- The Washington Times - Monday, April 3, 2006

BAGHDAD — Secretary of State Condoleezza Rice and British Foreign Secretary Jack Straw flew together to Iraq yesterday to deliver a stern message to the country’s political leaders that they must stop bickering and form a government.

The two diplomats, whose visit was kept secret until they landed in Baghdad, nudged the ruling Shi’ite alliance to drop its support for interim Prime Minister Ibrahim al-Jaafari and put forward another candidate in order to break the weeks-old deadlock.

“There are two parts to this process: One is to nominate, and the other is that the person has to be able to form a government of national unity,” Miss Rice told reporters after meeting with Iraqi political leaders. “Thus far, Jaafari has not been able to do that.”

On Saturday, leaders of the largest party in the Shi’ite alliance called publicly for the first time for Mr. al-Jaafari to step down. His close association with Iranian-backed cleric Muqtada al-Sadr has made it difficult for him to win support from the Sunnis or the United States, and he also is distrusted by Kurdish leaders.

Miss Rice and Mr. Straw said the formation of a government is an Iraqi process and that they have no intention of interfering in it. But they did not hide their impatience with the lack of a political agreement 3 months after Dec. 15 elections.

“There is significant international concern about the time the formation of this government is taking,” Mr. Straw said during the flight to Baghdad from Liverpool, England, where Miss Rice was his guest for two days.

“The fact that we are going out to have these discussions with the leadership is a sign of the urgency that we attach to the need for a government of national unity,” Miss Rice said. “It’s important to have fresh messages from time to time from Washington and from London about the concern that a government be formed.”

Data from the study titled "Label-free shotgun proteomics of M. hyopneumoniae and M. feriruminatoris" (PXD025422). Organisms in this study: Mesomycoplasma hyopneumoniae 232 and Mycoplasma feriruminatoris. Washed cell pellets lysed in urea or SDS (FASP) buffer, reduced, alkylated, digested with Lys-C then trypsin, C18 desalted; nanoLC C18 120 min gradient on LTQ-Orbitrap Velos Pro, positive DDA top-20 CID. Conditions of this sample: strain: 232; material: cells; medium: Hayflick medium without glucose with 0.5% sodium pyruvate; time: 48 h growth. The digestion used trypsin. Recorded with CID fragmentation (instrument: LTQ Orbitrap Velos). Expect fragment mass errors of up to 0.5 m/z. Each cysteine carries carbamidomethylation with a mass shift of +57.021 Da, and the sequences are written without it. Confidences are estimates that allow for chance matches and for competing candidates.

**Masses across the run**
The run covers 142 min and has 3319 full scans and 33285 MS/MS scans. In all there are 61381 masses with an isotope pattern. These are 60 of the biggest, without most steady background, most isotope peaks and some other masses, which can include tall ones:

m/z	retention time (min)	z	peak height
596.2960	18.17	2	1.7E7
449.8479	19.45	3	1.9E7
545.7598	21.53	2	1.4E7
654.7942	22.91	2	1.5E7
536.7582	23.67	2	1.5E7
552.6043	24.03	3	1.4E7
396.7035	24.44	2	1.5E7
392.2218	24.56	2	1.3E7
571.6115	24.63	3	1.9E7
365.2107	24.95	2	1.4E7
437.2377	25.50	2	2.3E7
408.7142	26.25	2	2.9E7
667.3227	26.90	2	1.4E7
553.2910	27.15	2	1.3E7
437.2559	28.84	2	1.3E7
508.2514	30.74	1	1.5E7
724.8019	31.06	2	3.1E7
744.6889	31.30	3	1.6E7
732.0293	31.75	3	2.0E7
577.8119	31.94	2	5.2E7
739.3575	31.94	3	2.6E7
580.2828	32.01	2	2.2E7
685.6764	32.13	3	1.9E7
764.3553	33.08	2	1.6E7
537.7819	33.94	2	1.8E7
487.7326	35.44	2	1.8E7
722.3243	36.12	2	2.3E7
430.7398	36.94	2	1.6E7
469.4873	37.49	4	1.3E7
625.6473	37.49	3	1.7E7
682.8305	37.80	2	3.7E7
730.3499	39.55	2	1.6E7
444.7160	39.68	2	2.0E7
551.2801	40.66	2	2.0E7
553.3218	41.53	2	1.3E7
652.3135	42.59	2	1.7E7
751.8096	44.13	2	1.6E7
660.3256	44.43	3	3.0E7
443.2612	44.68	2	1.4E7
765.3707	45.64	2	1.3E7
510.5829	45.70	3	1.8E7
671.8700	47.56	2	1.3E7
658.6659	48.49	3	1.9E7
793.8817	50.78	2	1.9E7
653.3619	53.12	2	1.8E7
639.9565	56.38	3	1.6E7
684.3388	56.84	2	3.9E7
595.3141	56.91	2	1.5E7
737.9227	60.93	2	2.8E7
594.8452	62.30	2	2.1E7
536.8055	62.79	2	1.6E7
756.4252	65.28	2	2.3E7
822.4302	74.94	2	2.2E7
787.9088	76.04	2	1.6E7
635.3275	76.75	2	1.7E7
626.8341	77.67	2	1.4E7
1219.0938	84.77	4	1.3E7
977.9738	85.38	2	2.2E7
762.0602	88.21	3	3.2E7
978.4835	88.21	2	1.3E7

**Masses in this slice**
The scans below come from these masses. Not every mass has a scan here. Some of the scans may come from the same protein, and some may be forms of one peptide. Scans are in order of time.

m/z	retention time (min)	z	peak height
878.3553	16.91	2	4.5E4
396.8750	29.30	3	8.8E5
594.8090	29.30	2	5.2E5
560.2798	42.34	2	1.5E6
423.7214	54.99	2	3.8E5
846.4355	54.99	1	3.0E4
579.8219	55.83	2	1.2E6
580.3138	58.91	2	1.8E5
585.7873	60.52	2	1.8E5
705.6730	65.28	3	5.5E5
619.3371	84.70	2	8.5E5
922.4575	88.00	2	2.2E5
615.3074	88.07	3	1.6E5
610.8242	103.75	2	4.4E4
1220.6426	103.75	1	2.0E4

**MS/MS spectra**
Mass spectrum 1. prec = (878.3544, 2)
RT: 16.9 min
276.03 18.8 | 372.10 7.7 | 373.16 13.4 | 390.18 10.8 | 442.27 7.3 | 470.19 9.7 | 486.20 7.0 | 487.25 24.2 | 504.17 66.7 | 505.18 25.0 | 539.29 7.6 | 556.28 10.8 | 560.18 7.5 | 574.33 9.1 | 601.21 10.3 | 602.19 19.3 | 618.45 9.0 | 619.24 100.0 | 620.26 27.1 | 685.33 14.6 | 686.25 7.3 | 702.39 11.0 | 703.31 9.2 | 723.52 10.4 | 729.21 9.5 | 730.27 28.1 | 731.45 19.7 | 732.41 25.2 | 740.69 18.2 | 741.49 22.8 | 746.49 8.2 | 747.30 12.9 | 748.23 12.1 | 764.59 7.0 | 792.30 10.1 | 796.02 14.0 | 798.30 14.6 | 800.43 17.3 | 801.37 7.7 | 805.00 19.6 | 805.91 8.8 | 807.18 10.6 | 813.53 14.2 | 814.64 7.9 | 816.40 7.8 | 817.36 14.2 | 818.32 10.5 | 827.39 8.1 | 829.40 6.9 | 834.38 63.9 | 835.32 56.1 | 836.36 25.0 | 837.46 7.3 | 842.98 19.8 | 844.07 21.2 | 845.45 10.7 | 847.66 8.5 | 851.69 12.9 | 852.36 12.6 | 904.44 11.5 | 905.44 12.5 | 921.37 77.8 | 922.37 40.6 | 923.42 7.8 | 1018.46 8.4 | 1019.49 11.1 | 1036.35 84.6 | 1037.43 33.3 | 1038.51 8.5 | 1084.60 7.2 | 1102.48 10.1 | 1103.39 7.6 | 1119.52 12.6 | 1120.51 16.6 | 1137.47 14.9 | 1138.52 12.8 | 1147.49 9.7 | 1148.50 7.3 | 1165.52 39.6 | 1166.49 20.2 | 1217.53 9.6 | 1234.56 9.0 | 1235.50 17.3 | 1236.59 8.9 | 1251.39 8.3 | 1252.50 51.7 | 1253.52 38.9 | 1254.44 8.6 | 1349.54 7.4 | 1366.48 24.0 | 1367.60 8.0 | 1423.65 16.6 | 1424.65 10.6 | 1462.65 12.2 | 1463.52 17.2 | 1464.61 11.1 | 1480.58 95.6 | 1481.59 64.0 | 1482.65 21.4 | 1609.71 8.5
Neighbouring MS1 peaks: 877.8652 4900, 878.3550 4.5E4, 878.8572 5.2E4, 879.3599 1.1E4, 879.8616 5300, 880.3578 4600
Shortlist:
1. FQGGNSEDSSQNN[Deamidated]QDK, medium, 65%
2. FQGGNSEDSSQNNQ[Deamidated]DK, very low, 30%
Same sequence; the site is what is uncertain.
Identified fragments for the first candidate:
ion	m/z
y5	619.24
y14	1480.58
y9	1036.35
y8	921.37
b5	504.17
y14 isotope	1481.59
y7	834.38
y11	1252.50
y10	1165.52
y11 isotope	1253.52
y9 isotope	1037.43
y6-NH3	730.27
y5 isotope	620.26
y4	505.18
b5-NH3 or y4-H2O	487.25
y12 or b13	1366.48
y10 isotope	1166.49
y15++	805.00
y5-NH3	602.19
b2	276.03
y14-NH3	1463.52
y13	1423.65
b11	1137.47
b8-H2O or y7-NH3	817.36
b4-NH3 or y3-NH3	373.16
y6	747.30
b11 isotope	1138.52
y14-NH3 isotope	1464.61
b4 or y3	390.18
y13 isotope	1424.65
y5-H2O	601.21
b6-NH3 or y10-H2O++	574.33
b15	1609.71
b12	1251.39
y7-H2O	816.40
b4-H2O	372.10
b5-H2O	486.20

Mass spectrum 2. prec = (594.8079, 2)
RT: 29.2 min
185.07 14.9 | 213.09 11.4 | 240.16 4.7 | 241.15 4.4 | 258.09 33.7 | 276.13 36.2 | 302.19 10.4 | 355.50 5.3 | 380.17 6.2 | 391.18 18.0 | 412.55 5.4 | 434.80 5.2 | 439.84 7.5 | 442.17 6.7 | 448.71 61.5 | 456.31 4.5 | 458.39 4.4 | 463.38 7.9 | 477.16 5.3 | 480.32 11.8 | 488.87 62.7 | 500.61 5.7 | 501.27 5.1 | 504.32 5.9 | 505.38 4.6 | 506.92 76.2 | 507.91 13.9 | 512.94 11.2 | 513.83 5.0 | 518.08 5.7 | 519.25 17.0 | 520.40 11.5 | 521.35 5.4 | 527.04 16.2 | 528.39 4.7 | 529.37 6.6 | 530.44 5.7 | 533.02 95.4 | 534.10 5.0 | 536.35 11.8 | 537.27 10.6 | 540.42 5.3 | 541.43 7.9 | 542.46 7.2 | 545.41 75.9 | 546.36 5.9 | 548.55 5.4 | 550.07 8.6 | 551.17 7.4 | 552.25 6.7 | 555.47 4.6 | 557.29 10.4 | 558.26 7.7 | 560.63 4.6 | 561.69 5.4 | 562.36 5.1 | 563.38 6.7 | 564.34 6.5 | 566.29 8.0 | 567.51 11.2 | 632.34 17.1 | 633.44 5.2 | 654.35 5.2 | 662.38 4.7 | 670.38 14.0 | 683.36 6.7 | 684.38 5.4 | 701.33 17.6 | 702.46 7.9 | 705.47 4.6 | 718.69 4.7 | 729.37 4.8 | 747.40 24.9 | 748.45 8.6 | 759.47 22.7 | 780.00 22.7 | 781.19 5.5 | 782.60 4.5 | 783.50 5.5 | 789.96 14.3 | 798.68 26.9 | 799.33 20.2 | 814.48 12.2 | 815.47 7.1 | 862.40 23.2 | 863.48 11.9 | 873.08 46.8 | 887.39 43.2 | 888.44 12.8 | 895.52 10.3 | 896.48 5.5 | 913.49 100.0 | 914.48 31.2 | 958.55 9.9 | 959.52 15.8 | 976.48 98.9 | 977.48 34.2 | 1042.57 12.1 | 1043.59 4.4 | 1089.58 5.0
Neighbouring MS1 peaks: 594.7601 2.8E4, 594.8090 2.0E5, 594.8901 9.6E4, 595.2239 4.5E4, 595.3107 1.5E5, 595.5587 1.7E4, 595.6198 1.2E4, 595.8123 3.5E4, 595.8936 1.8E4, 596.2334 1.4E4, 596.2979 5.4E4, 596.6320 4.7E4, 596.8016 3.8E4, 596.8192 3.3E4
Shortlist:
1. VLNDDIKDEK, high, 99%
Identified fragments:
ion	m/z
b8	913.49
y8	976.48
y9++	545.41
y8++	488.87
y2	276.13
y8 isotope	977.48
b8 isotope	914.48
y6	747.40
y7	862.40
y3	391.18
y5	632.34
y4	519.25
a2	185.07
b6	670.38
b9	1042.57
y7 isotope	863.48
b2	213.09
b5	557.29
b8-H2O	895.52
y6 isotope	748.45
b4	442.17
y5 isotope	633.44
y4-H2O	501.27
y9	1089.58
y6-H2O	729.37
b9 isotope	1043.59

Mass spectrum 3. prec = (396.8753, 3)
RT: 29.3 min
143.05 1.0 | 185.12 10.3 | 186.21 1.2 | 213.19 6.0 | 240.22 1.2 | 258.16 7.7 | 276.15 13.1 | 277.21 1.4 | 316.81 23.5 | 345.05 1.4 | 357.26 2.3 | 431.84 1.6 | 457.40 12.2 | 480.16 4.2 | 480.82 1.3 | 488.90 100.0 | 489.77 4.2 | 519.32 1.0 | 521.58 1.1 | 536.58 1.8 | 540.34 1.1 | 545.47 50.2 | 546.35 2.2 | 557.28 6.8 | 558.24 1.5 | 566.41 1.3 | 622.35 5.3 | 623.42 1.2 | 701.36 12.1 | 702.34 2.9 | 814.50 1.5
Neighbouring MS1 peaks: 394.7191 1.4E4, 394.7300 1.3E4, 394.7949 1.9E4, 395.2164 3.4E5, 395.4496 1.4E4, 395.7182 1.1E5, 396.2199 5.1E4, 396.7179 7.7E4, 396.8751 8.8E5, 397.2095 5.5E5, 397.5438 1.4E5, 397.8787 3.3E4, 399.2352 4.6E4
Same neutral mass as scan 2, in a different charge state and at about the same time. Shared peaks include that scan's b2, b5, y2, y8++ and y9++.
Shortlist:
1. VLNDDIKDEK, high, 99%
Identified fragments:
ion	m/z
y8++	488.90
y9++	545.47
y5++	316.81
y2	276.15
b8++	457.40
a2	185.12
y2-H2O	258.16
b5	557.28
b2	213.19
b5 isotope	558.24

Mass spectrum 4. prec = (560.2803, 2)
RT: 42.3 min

Both ministers said their countries have made enough sacrifices in the name of Iraqi freedom and democracy and deserve to see those efforts produce a political outcome. The long delay has made it harder for President Bush to explain to Americans why more than 2,300 of their fellow citizens have died in Iraq.

The United States and Britain also hope that having a democratically elected government will ease the sense of Sunni alienation that is contributing to the violent insurgency.

“I was very direct that the United States and, indeed, Great Britain and a number of others … have put a lot of treasure, and I mean human treasure, on the line to try to give Iraq an opportunity for a democratic government,” Miss Rice said after her meetings.

During their joint diplomatic effort, Miss Rice and Mr. Straw met with President Jalal Talabani, who is a Kurd, as well as Mr. al-Jaafari and other Shi’ite leaders.

Most notable among them were Abdul Aziz al-Hakim and Adil Abdul-Mahdi, the chairman and vice president, respectively, of the largest Shi’ite party, the Supreme Council for the Islamic Revolution in Iraq (SCIRI).

Mr. al-Jaafari, who heads Dawa, the other major party in the Shi’ite alliance, defeated Mr. Abdul-Mahdi by just one vote to be the alliance’s nominee for prime minister. One of the SCIRI leaders would be most likely to replace Mr. al-Jaafari.

Miss Rice offered unusual praise for the “considerable maturing of the Sunni political leadership.”

“When I was here in November, it was sort of hard to imagine that they were going to be a voice for the Sunni people,” she said. “It didn’t seem that they really had the kind of connections that you see in the Shia … or the Kurdish political leadership.”

She also met with Deputy Prime Minister Rowsch Shaways and Foreign Minister Hoshyar Zebari, both of whom are Kurds.

Miss Rice spent Friday and Saturday in Mr. Straw’s home district in northwestern England, returning a visit he paid to her home state of Alabama in October. The visit was supposed to last until today, but they flew to Baghdad last night instead.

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